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Artist Statement (ongoing project)

I was born in Des Moines, and soon after my family got transferred to Salt Lake City, Utah. My family tree is over 100 years old in Iowa, and stretches across the fields of Atlantic to the riverboats of Davenport, so every summer we’d journey back to visit our extended family. As a city kid I loved the farm, the long days of horseback riding, hunting frogs, chasing chickens, riding tractors, jumping in the hay, fishing with my grandfather, and singing around a bonfire with my extended family were like the famous song goes, ‘those were days I thought would never end.’The roads surrounding the old place are covered in white gravel, as the tires rolled down the road the familiar crunch of rubber on rock took me back to those long summer afternoons. The dust billowed behind the car in the perfect warm fall weather as I made the last turn to the old white farmhouse.For a moment I thought I could see my grandmother standing on the porch, waving me in. She and my grandfather are long since gone. Memories washed over me and getting out of the car a light breeze whispered across the fields, “Welcome,” it seemed to say.

Now empty, the house remains a testament to the way things were built to last. Not to say there haven’t been improvements made along the way. My uncle and his family have spent countless hours refurbishing the house, a retreat from the Internet, cell phone and TV. I decided to take full advantage of the silence for two days of bliss in the Iowa countryside.

It had been fifteen years since I’d visited the farm. A new hardwood floor greeted me in the kitchen. Fresh paint filled the rooms and the glass in the windows sparkled. To my surprise, the old furniture and my grandmother’s decorative pottery, so thoughtfully preserved, still hung on the wall. A sense of nostalgia gripped me and I went back outside.

Ten years ago, the old barn had to be refurbished. A local landmark for nearly a century it was saved from total collapse by wrapping it in aluminum. The barn boards are now protected, pressed between refreshed support beams and the modern confines of metal. From the inside you wouldn’t guess you were in an aluminum barn, the weathered wood and vastness of the empty cavity echo with the sounds of days gone by. Standing in the muddy threshold and looking up, I realized it was just as I remembered, dark and moody but somehow still home.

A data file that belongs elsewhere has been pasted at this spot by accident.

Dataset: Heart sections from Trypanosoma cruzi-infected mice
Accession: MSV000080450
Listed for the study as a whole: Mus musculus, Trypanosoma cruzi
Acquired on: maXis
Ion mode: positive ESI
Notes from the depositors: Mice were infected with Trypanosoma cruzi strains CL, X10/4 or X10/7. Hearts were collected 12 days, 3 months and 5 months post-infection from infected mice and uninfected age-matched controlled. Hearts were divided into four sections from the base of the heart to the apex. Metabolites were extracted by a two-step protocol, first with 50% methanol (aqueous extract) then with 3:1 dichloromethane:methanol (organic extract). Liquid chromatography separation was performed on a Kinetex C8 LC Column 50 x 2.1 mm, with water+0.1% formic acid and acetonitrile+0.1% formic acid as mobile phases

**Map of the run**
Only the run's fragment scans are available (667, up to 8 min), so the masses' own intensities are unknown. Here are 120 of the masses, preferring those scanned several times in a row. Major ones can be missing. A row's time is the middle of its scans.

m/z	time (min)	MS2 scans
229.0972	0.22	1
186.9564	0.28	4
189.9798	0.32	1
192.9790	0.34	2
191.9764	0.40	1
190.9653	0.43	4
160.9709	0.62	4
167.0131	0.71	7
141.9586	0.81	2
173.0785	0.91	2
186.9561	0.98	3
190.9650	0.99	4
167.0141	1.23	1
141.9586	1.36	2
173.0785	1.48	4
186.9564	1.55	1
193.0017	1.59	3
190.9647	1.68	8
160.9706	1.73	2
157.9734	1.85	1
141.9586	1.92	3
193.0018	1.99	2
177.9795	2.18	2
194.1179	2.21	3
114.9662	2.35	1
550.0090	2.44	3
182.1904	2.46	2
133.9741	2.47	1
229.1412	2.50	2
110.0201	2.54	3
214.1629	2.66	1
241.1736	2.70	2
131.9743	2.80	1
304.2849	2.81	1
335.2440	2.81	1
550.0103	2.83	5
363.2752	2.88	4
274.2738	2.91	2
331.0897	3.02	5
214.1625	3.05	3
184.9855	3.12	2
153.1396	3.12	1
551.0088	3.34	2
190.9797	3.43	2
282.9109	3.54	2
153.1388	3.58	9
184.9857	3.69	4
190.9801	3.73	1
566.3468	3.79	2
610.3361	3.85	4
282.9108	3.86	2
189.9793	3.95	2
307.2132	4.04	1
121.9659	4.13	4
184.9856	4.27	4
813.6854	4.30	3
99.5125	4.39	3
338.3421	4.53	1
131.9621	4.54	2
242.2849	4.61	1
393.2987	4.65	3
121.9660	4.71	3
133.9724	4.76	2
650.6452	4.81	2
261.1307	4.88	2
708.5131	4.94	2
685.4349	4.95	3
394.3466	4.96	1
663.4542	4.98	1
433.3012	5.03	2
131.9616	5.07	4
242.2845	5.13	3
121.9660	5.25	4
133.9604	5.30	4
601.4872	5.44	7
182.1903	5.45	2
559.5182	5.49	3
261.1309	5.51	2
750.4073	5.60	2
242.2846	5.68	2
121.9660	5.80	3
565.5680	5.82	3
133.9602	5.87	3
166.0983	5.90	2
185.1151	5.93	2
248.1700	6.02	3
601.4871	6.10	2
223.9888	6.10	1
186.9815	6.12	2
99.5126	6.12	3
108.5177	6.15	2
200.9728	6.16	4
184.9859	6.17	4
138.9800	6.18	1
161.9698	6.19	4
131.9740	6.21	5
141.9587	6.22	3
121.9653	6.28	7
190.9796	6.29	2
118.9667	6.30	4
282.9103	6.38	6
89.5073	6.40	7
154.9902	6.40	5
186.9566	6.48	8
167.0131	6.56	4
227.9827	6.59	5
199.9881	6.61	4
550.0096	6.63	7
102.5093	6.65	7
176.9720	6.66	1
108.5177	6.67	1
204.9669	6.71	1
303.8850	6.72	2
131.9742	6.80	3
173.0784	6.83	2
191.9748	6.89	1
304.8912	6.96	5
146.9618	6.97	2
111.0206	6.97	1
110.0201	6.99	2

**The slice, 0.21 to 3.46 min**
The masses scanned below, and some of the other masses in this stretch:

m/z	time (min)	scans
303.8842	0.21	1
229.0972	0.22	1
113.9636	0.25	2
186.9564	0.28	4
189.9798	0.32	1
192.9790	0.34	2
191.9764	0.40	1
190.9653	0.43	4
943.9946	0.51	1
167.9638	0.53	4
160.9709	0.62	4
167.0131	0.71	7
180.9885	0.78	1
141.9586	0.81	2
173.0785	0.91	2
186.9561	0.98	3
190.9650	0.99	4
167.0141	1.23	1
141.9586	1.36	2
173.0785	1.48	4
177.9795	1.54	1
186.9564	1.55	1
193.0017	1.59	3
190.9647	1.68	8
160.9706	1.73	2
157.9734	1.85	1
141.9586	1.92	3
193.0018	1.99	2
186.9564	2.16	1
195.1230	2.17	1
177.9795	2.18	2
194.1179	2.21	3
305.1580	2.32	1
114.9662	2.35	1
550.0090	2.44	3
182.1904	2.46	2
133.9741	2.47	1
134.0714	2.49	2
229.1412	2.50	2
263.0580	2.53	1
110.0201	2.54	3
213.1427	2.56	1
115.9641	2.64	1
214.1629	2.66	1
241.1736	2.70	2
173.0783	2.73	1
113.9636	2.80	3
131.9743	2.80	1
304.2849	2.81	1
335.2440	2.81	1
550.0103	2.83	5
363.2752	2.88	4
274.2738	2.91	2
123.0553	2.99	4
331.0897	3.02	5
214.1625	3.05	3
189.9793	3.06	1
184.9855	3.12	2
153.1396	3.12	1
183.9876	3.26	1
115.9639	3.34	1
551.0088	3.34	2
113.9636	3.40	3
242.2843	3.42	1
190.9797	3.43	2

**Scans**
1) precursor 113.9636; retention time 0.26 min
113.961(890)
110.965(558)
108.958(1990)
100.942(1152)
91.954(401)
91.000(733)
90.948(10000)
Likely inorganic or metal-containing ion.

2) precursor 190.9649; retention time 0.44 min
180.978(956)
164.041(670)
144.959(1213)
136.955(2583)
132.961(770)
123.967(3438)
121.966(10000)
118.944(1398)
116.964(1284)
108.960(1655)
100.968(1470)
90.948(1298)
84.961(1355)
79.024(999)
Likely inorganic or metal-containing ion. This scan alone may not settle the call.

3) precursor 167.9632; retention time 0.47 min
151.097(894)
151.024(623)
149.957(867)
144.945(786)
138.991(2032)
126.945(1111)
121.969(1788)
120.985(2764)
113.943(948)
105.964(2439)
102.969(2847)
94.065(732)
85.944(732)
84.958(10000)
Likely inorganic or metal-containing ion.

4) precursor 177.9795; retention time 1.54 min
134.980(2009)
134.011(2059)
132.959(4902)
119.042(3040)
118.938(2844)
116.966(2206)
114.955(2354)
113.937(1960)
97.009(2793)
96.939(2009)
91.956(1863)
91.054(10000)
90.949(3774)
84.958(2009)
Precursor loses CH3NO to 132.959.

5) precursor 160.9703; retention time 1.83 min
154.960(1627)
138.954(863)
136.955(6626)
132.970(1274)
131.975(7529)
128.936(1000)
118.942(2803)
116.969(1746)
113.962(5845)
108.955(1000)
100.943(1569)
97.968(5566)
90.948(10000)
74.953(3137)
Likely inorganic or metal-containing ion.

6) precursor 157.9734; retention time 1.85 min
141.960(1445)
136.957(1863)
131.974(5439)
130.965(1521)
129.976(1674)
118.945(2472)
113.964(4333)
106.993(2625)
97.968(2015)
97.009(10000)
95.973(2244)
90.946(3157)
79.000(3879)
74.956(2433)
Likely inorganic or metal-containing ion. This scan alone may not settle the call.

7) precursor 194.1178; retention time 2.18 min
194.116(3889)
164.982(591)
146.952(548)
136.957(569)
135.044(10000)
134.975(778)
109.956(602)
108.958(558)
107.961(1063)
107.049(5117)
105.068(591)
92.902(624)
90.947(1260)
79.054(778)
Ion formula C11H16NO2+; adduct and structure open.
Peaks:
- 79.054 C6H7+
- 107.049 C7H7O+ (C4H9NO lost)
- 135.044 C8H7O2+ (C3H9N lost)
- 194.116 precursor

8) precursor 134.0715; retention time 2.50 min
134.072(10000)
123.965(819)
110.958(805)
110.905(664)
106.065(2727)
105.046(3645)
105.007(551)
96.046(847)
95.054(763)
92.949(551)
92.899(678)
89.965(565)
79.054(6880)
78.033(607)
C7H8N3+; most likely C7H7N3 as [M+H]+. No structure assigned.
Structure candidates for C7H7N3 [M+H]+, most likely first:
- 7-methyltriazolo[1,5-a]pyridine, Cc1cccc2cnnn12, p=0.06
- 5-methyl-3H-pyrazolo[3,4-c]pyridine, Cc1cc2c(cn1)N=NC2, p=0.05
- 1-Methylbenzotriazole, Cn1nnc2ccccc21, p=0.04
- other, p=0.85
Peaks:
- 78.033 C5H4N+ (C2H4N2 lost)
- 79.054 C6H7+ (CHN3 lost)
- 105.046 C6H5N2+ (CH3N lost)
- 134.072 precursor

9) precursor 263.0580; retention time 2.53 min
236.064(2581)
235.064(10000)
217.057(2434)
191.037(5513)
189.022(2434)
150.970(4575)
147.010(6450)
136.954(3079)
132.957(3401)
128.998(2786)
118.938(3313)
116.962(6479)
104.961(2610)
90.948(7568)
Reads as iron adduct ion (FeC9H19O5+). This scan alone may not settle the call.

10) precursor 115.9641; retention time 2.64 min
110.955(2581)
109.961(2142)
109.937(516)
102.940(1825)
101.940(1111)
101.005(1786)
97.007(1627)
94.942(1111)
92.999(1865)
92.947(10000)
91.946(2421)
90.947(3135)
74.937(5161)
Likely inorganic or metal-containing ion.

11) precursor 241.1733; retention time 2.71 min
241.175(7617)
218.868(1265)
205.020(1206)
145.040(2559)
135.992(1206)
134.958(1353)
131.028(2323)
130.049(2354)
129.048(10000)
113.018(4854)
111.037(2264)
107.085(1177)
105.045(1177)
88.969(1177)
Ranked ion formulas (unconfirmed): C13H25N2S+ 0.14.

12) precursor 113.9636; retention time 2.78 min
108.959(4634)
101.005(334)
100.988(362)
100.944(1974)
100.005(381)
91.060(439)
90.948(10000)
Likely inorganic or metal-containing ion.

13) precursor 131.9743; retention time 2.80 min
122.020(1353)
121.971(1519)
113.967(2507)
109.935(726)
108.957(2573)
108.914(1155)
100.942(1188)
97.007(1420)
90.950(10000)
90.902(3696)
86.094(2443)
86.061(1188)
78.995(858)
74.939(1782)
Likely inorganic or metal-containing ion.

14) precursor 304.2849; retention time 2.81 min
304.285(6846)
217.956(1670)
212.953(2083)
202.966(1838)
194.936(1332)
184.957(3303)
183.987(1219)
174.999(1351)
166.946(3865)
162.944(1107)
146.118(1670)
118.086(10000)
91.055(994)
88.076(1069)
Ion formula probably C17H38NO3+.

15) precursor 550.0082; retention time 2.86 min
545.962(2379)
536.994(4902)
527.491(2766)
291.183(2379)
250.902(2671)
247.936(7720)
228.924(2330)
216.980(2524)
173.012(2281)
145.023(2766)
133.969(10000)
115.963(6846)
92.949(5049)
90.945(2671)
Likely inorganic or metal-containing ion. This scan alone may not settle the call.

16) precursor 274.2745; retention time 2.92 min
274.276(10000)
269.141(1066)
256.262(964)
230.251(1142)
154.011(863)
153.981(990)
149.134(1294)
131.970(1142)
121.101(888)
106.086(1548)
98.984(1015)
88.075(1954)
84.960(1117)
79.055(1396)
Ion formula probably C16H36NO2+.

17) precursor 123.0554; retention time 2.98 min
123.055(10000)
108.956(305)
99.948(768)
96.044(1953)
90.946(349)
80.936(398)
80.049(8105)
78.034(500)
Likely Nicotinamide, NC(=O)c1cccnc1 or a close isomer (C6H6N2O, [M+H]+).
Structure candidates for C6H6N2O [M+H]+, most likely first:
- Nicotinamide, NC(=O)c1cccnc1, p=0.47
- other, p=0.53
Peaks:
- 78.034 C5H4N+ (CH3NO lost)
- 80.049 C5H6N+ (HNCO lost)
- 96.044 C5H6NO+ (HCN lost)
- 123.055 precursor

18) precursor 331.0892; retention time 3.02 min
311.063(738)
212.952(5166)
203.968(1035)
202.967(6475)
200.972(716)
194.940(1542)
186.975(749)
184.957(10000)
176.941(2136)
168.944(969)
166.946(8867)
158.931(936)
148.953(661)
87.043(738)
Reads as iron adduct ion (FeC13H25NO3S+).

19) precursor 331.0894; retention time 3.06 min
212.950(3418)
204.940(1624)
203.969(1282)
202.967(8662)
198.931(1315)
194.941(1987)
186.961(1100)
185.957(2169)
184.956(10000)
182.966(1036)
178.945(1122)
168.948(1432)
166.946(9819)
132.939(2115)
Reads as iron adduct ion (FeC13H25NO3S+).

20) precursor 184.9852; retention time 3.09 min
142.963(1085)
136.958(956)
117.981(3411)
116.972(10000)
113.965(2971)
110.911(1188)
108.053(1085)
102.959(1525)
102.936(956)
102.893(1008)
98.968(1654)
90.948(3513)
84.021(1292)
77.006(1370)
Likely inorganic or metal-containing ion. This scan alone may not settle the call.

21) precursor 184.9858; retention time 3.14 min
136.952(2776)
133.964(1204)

The pigpens, chicken coup and other dwellings are long since gone. Tilled into the soil or taken away for other projects. The land is rented to a local farmer now and the crops grow close to the barn, soybeans this year. I had hoped for sunny weather and got it for my arrival. Those conditions soon changed and I was treated to a big Iowa storm, complete with thunder, lightning, fog and a damp cold. Winter is coming. Back inside the comfort of the house I settled in to listen and watch the storm gyrate across the fields.

My last morning on the farm, the rain had slowed to a drizzle and a dense fog settled over the fields. I wandered out into the soybeans. As I stood in the mud and captured a few frames the light Iowa breeze that greeted me, returned, much cooler than before. The soybeans tickled one another, their leaves gently waving in the cold morning air. I listened. Was there a whisper? Something about the coming harvest or maybe an invitation to stay a little longer. The rain began to fall heavier and to protect my equipment I was forced to leave the field.

Later, as I drove away, I somewhat regrettably plugged back into my life outside of Iowa. The dust that had followed me to the farm was trapped in the mud of the wet gravel roads. As the car crested the hill I glanced at the farm in the rear view mirror. The cell phone chimed to life. The tranquility of the old place faded from view and I hoped I’d return before another fifteen years passed.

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tom lowe photo, llc is based in Studio City, CA USA

tom lowe photo, llc

tacoma, wa 98406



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